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The American Customer Satisfaction Index: Nature, Purpose, and Findings

Claes Fornell, Michael D. Johnson, Eugene W. Anderson, Jaesung Cha and Barbara Everitt Bryant
Journal of Marketing
Vol. 60, No. 4 (Oct., 1996), pp. 7-18
DOI: 10.2307/1251898
Stable URL: http://www.jstor.org/stable/1251898
Page Count: 12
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The American Customer Satisfaction Index: Nature, Purpose, and Findings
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Abstract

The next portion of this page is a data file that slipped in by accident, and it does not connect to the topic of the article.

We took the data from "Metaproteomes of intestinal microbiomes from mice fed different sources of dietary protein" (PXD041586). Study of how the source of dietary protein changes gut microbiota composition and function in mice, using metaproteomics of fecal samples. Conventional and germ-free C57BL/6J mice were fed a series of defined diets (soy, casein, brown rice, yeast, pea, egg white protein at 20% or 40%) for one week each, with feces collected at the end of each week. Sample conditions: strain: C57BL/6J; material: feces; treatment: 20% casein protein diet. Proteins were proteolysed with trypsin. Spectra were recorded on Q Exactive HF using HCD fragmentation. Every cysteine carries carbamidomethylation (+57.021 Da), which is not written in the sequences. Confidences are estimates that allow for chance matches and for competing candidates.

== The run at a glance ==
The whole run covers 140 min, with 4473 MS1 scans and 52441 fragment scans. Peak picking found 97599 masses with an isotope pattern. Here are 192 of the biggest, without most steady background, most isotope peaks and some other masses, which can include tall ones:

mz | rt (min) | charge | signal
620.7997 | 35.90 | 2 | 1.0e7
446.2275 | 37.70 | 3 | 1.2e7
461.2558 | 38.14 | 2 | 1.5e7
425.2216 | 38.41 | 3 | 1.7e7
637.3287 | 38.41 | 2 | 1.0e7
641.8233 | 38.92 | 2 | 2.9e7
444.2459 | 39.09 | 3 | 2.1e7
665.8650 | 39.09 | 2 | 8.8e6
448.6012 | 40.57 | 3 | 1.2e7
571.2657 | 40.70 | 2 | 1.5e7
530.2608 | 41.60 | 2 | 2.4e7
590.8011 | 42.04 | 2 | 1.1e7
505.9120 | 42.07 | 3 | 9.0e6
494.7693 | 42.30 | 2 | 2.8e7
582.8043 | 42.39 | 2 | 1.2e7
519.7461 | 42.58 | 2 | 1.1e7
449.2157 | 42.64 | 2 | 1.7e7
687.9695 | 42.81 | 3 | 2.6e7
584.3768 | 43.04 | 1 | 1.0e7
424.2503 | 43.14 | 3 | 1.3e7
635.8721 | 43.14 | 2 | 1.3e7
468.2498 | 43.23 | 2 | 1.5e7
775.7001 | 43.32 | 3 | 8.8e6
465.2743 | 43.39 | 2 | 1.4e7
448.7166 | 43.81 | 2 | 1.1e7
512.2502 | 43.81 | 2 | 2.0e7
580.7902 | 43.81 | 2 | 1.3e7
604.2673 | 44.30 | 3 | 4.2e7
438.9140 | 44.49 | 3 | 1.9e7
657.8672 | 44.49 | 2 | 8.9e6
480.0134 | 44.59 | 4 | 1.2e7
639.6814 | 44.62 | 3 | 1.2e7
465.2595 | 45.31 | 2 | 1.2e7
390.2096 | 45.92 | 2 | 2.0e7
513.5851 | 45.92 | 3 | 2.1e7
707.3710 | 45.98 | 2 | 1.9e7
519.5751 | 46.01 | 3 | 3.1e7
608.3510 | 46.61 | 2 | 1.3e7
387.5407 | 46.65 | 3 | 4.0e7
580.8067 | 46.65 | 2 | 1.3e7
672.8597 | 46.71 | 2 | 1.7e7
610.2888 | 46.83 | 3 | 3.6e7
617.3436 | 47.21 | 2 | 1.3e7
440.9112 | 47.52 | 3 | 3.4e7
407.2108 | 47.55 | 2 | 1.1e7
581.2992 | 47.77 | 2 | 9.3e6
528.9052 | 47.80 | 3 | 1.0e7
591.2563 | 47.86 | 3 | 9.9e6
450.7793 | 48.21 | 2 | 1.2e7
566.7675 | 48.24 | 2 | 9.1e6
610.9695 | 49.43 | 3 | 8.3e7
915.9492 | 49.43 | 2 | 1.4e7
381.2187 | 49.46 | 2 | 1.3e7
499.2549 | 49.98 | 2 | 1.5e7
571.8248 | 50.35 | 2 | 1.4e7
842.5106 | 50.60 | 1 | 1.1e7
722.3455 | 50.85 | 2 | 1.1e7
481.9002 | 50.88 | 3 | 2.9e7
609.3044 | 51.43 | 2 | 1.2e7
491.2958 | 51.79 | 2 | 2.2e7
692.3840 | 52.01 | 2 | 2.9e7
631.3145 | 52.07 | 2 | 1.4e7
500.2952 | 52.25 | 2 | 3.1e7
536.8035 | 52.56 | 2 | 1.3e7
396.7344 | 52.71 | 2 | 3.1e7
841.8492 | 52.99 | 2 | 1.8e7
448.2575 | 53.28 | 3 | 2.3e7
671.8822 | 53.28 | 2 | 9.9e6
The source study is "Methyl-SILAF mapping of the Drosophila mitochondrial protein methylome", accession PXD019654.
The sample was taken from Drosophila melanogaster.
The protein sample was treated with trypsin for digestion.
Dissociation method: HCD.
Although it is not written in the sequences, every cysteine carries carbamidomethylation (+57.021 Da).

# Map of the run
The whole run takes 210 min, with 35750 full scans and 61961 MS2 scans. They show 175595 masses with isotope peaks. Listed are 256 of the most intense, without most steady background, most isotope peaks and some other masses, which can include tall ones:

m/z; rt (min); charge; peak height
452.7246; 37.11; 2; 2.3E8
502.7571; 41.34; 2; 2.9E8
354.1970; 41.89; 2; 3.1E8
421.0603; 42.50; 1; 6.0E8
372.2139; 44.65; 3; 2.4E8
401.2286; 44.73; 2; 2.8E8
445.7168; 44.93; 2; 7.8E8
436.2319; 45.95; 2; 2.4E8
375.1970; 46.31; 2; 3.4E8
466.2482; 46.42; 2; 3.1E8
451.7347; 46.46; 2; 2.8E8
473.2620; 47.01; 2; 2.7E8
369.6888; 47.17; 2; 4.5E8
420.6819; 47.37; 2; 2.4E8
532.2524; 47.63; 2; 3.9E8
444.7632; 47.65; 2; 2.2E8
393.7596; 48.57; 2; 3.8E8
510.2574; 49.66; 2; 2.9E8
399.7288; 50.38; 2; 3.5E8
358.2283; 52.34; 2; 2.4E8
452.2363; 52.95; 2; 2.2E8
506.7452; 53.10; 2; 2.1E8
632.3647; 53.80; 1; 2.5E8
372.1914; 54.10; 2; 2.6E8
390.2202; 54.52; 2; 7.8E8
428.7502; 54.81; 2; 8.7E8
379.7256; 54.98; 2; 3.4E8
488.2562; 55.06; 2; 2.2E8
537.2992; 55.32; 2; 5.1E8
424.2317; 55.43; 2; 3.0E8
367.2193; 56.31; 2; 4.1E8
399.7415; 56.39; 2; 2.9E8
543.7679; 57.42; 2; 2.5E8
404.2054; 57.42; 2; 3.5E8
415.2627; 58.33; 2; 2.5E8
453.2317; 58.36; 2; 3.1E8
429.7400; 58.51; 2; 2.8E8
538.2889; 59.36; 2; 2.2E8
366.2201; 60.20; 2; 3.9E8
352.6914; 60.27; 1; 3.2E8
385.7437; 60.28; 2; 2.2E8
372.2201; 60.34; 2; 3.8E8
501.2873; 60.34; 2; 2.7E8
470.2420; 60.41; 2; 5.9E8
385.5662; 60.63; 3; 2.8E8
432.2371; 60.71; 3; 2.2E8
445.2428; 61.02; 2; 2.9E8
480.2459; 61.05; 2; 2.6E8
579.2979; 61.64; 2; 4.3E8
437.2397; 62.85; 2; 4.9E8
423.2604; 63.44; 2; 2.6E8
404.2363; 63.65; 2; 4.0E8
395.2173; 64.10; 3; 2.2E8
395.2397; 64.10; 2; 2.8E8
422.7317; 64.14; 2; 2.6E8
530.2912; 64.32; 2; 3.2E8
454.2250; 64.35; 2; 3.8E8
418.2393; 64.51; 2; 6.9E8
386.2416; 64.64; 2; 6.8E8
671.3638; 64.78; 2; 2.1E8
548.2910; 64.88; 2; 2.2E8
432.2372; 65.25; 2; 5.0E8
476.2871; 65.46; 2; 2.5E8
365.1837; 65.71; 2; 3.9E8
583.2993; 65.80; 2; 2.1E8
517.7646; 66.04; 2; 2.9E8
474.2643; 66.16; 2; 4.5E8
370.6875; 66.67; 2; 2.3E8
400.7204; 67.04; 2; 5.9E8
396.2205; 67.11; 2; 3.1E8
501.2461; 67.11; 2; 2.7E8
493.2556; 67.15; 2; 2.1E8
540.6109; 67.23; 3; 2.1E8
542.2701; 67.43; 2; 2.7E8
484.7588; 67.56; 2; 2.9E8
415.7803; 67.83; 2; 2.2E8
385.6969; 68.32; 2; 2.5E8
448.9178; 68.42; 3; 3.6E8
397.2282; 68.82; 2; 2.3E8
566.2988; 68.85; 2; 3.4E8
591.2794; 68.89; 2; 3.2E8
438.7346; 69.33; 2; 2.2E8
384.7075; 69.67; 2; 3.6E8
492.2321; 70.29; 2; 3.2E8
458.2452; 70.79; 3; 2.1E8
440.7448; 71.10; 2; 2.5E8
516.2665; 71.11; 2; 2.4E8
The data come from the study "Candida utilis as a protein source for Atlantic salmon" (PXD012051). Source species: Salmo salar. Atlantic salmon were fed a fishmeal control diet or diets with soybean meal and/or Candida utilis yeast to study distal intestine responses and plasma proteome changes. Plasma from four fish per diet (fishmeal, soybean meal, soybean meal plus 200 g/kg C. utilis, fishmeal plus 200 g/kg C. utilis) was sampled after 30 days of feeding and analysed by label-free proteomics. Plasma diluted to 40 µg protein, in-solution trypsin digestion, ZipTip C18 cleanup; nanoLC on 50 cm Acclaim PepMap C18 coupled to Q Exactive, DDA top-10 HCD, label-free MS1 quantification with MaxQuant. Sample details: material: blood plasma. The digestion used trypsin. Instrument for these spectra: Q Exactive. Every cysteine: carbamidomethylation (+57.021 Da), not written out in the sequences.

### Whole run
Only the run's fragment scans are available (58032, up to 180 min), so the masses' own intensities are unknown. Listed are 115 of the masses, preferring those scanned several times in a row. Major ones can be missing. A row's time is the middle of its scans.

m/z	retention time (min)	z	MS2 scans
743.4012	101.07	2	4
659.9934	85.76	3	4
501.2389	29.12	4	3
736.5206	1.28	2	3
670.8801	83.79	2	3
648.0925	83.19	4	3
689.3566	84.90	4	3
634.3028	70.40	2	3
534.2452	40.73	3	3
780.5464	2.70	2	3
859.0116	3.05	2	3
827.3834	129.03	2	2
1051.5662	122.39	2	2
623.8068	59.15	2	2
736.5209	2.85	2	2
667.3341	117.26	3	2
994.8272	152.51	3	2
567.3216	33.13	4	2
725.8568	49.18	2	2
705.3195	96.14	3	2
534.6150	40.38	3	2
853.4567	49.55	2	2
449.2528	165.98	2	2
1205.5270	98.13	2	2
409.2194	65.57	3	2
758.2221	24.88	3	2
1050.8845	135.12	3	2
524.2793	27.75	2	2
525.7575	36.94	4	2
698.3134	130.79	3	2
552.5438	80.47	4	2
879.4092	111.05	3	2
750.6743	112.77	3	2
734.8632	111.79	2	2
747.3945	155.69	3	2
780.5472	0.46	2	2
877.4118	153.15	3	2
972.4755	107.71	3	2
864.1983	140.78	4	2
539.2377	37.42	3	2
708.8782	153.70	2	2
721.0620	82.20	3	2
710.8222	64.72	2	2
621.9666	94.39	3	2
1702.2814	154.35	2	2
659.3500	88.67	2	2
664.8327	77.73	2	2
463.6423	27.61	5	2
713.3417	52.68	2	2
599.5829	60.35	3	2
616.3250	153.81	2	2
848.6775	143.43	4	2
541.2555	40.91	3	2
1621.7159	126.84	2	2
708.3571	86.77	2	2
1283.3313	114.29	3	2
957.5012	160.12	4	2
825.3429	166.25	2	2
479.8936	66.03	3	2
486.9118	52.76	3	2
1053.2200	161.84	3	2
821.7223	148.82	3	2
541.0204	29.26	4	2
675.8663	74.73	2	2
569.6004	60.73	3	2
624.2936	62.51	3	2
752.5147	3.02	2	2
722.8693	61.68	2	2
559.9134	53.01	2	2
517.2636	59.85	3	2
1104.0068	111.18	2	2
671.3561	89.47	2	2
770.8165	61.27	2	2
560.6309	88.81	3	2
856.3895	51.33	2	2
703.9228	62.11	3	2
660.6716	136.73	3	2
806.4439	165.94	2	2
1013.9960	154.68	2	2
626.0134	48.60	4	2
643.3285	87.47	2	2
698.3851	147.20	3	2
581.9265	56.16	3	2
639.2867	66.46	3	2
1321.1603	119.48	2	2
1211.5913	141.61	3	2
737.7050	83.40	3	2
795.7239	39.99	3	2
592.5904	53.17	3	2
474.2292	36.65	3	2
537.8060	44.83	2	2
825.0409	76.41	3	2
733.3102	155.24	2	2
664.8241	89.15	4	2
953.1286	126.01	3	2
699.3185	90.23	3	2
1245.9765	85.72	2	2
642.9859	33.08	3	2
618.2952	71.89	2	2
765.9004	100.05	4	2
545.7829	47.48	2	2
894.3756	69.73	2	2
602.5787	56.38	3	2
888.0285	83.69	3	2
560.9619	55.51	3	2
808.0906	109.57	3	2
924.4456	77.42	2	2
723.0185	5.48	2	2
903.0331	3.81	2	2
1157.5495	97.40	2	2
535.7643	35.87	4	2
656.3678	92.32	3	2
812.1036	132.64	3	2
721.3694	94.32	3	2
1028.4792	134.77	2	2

The American Customer Satisfaction Index (ACSI) is a new type of market-based performance measure for firms, industries, economic sectors, and national economies. The authors discuss the nature and purpose of ACSI and explain the theory underlying the ACSI model, the nation-wide survey methodology used to collect the data, and the econometric approach employed to estimate the indices. They also illustrate the use of ACSI in conducting benchmarking studies, both cross-sectionally and over time. The authors find customer satisfaction to be greater for goods than for services and, in turn, greater for services than for government agencies, as well as find cause for concern in the observation that customer satisfaction in the United States is declining, primarily because of decreasing satisfaction with services. The authors estimate the model for the seven major economic sectors for which data are collected. Highlights of the findings include that (1) customization is more important than reliability in determining customer satisfaction, (2) customer expectations play a greater role in sectors in which variance in production and consumption is relatively low, and (3) customer satisfaction is more quality-driven than value- or price-driven. The authors conclude with a discussion of the implications of ACSI for public policymakers, managers, consumers, and marketing in general.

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